French actor Gerard Depardieu is now Belgian actor Gerard Depardieu.
The award-winning actor raised eyebrows last year when he decided to take up residency in Belgium after the Socialist government in his native France sought to impose a 75 percent tax rate on annual incomes over 1 million euros, or around $1.34 million U.S.
Depardieu decided to move 800 yards across the French border to the village of Nechin, Belgium. It already had earned a global reputation as being the spot for French nationals disillusioned with their country.
On Saturday, Aug. 24, those expatriate French got a taste of home as Depardieu threw a party for 200 of his neighbors. The reason? Depardieu became an honorary citizen of Belgium.
Apparently, though, Depardieu has been rethinking that move.
Perhaps he didn't like sharing the spotlight with Edward Snowden.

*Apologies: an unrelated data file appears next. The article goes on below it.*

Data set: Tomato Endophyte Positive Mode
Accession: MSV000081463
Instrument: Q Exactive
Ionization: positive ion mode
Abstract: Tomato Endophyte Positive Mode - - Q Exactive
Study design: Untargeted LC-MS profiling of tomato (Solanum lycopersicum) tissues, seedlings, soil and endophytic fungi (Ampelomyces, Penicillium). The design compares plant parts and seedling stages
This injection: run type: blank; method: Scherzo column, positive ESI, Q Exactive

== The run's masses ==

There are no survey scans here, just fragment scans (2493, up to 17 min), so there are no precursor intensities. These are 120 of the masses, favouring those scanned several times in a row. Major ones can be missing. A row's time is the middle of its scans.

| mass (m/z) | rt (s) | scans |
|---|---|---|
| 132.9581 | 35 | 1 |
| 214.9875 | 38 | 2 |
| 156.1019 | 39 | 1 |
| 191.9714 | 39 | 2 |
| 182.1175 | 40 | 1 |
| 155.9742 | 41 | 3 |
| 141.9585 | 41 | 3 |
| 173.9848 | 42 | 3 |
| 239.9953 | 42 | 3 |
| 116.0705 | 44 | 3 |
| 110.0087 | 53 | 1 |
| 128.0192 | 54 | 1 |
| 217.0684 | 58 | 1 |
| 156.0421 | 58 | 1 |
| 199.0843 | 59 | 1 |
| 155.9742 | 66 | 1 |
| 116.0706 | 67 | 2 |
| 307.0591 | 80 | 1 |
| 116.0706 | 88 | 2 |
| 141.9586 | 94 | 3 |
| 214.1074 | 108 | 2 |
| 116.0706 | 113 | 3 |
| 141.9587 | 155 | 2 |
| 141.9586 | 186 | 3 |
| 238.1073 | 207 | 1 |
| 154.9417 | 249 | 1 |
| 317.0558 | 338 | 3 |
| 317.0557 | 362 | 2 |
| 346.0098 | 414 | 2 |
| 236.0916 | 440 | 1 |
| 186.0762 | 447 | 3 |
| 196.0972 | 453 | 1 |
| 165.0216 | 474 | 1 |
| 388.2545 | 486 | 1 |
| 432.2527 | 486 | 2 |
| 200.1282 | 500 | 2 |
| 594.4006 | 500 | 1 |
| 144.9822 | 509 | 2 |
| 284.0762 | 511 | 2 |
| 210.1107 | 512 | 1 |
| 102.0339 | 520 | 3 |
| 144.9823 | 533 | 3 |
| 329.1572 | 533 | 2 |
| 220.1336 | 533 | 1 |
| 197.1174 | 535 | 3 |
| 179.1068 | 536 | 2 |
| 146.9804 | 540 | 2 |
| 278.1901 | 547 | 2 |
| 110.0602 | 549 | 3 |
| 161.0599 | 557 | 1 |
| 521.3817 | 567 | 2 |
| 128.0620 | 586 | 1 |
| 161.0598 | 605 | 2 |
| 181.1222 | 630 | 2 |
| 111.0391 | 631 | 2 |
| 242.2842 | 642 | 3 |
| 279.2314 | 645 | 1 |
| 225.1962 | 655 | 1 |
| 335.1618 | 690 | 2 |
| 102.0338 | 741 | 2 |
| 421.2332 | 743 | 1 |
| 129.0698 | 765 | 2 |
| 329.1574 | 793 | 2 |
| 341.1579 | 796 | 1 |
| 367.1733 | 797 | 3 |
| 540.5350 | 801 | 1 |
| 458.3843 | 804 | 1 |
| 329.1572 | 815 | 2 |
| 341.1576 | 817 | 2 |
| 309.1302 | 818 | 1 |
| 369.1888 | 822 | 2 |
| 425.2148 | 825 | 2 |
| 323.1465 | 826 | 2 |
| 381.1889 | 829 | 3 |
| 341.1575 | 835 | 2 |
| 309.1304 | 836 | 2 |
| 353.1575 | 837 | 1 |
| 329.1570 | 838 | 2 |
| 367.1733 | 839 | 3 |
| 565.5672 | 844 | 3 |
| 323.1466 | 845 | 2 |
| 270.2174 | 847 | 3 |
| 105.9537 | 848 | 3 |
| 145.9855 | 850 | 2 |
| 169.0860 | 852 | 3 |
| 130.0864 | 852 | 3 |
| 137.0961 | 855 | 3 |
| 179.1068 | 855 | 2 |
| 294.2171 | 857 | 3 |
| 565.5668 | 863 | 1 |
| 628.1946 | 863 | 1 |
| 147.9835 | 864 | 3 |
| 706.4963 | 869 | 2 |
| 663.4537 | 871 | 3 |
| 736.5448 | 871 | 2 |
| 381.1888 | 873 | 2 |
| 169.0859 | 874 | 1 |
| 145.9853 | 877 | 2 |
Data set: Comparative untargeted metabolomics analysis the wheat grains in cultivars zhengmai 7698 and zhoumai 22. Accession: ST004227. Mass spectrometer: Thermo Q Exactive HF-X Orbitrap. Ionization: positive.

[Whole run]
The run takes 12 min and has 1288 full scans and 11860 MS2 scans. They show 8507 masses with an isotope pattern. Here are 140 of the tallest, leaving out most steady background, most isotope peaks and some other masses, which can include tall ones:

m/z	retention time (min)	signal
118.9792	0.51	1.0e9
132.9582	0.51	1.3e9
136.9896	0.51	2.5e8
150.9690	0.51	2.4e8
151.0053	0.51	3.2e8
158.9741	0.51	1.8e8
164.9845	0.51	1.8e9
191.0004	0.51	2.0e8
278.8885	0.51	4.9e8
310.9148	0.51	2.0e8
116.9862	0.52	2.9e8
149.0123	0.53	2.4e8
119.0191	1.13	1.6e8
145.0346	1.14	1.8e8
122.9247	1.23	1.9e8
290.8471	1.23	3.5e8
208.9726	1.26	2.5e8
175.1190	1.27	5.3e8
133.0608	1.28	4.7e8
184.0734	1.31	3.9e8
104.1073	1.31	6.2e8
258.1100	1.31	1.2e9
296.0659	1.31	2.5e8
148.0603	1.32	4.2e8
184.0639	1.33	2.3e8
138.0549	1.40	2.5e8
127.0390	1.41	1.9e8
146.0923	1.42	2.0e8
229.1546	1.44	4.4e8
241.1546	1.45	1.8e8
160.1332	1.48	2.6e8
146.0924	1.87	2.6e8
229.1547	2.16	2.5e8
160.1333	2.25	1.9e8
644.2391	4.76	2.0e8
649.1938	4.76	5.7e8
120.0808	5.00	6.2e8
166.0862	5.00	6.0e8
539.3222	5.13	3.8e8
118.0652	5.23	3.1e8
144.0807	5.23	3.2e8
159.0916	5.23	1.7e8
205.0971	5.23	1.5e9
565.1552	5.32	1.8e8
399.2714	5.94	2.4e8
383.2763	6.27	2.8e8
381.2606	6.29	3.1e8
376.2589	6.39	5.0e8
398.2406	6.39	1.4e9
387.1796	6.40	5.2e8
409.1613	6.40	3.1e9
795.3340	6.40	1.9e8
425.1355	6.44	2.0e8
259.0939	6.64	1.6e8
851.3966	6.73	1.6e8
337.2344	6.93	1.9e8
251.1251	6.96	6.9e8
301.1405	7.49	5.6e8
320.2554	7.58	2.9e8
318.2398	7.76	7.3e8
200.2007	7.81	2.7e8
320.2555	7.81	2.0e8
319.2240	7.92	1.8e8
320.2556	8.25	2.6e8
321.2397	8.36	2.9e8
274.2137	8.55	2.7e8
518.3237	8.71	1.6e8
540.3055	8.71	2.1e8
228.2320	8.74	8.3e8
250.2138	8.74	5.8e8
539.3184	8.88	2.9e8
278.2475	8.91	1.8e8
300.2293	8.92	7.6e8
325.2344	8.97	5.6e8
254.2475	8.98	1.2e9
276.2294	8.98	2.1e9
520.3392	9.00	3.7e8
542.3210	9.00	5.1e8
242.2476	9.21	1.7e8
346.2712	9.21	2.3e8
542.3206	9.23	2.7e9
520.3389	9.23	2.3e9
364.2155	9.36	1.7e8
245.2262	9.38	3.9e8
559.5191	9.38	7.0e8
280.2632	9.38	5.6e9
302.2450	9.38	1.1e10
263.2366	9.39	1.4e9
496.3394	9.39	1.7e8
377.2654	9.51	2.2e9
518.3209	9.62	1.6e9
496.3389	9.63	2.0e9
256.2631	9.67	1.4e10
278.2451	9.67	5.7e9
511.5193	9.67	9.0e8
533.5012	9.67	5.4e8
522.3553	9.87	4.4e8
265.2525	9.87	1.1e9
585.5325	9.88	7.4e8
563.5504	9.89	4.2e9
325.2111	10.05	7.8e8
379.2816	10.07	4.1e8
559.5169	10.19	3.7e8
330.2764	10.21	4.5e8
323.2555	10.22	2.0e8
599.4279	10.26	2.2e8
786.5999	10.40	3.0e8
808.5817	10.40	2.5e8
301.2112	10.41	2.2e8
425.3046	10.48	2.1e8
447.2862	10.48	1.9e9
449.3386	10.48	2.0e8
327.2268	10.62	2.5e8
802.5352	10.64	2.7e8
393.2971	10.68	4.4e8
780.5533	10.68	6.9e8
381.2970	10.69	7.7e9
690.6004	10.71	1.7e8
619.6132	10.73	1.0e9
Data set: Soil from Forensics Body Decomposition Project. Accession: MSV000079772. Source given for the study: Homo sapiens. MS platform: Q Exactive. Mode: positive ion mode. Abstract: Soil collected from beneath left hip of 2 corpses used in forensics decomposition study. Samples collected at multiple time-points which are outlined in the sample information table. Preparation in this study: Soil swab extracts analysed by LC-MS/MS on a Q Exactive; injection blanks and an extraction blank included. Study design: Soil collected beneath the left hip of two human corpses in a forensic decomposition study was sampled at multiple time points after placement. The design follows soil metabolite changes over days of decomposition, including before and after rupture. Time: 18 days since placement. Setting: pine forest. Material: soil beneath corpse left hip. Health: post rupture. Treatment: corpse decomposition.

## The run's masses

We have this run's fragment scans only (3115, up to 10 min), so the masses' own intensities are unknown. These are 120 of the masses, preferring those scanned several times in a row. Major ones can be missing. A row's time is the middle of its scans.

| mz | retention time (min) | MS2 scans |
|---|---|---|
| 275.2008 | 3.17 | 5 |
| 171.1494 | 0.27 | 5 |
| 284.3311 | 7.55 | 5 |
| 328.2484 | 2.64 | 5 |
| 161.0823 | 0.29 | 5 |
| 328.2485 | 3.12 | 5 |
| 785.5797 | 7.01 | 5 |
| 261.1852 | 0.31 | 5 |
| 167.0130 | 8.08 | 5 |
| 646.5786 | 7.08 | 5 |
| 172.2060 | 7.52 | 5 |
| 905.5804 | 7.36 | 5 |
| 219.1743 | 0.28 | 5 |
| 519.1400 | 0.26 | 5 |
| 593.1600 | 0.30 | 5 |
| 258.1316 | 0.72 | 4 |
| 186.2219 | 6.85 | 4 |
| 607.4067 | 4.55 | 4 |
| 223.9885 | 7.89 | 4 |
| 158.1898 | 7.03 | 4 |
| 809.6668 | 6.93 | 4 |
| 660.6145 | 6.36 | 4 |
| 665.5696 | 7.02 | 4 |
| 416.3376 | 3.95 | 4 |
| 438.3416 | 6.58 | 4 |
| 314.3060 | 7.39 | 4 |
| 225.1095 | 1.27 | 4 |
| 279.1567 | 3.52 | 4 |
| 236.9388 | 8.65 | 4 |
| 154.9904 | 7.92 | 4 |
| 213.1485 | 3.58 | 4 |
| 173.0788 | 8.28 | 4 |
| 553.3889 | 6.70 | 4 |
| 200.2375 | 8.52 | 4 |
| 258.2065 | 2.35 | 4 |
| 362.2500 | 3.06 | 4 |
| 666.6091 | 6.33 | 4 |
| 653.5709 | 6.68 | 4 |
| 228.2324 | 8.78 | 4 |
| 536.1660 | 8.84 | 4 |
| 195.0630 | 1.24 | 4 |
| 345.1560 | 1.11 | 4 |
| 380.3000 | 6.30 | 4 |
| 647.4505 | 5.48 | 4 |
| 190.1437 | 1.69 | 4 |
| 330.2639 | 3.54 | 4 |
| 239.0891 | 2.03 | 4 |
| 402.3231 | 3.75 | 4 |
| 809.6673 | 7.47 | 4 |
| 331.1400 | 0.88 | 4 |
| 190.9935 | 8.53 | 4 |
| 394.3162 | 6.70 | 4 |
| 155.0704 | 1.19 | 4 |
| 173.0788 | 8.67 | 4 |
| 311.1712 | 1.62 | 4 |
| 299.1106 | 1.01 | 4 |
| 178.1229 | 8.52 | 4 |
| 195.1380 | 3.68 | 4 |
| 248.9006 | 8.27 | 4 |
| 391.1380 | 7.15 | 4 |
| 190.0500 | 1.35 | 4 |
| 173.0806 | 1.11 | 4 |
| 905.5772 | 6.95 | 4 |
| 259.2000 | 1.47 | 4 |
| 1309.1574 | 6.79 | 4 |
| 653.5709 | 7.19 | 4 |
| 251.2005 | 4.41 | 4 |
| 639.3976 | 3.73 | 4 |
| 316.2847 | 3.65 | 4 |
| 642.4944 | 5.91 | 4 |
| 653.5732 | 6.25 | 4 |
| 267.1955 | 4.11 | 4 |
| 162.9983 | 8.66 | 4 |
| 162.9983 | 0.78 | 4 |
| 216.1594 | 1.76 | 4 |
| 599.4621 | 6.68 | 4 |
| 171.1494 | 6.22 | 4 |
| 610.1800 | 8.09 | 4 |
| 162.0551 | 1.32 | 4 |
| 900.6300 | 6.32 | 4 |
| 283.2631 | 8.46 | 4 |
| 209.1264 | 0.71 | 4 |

Or maybe he just wanted to be closer to the Paris set of his next movie, "F2014," in which he portrays Jules Rimet, the creator of the FIFA World Cup.
French at le cœur: And he's not completely ruled out a return to his homeland.
In an interview with Le Figaro magazine published on the eve of his Nechin house-warming, the 64-year-old actor said he never left France. All the attention to his tax ramblings, verbal as well as geographic, was all a big misunderstanding.
"I refuse to be shut in by borders, that's completely different," Depardieu told the magazine. "I am a free man. I feel at home everywhere in Europe."
"This whole story is a big misunderstanding," he added. "I love France as much as ever. It's my country."
Another actor's tax issues: Here in the United States, another celebrated actor was clearing up a state tax mess.
California tax officials slapped Pacino with a $31,706.04 tax lien this spring, according to celebrity website TMZ, for unpaid Golden State taxes from 2009 and 2011.
Also over at the Bankrate Taxes Blog last week, I blogged about some Representatives and Senators getting celebrity treatment. The reason? They made the latest list of the richest members of Congress.You can usually find Bankrate tax posts on that website each Tuesday and Thursday. If, however, you miss the posts in real time, check them out here at the ol' blog the next weekend.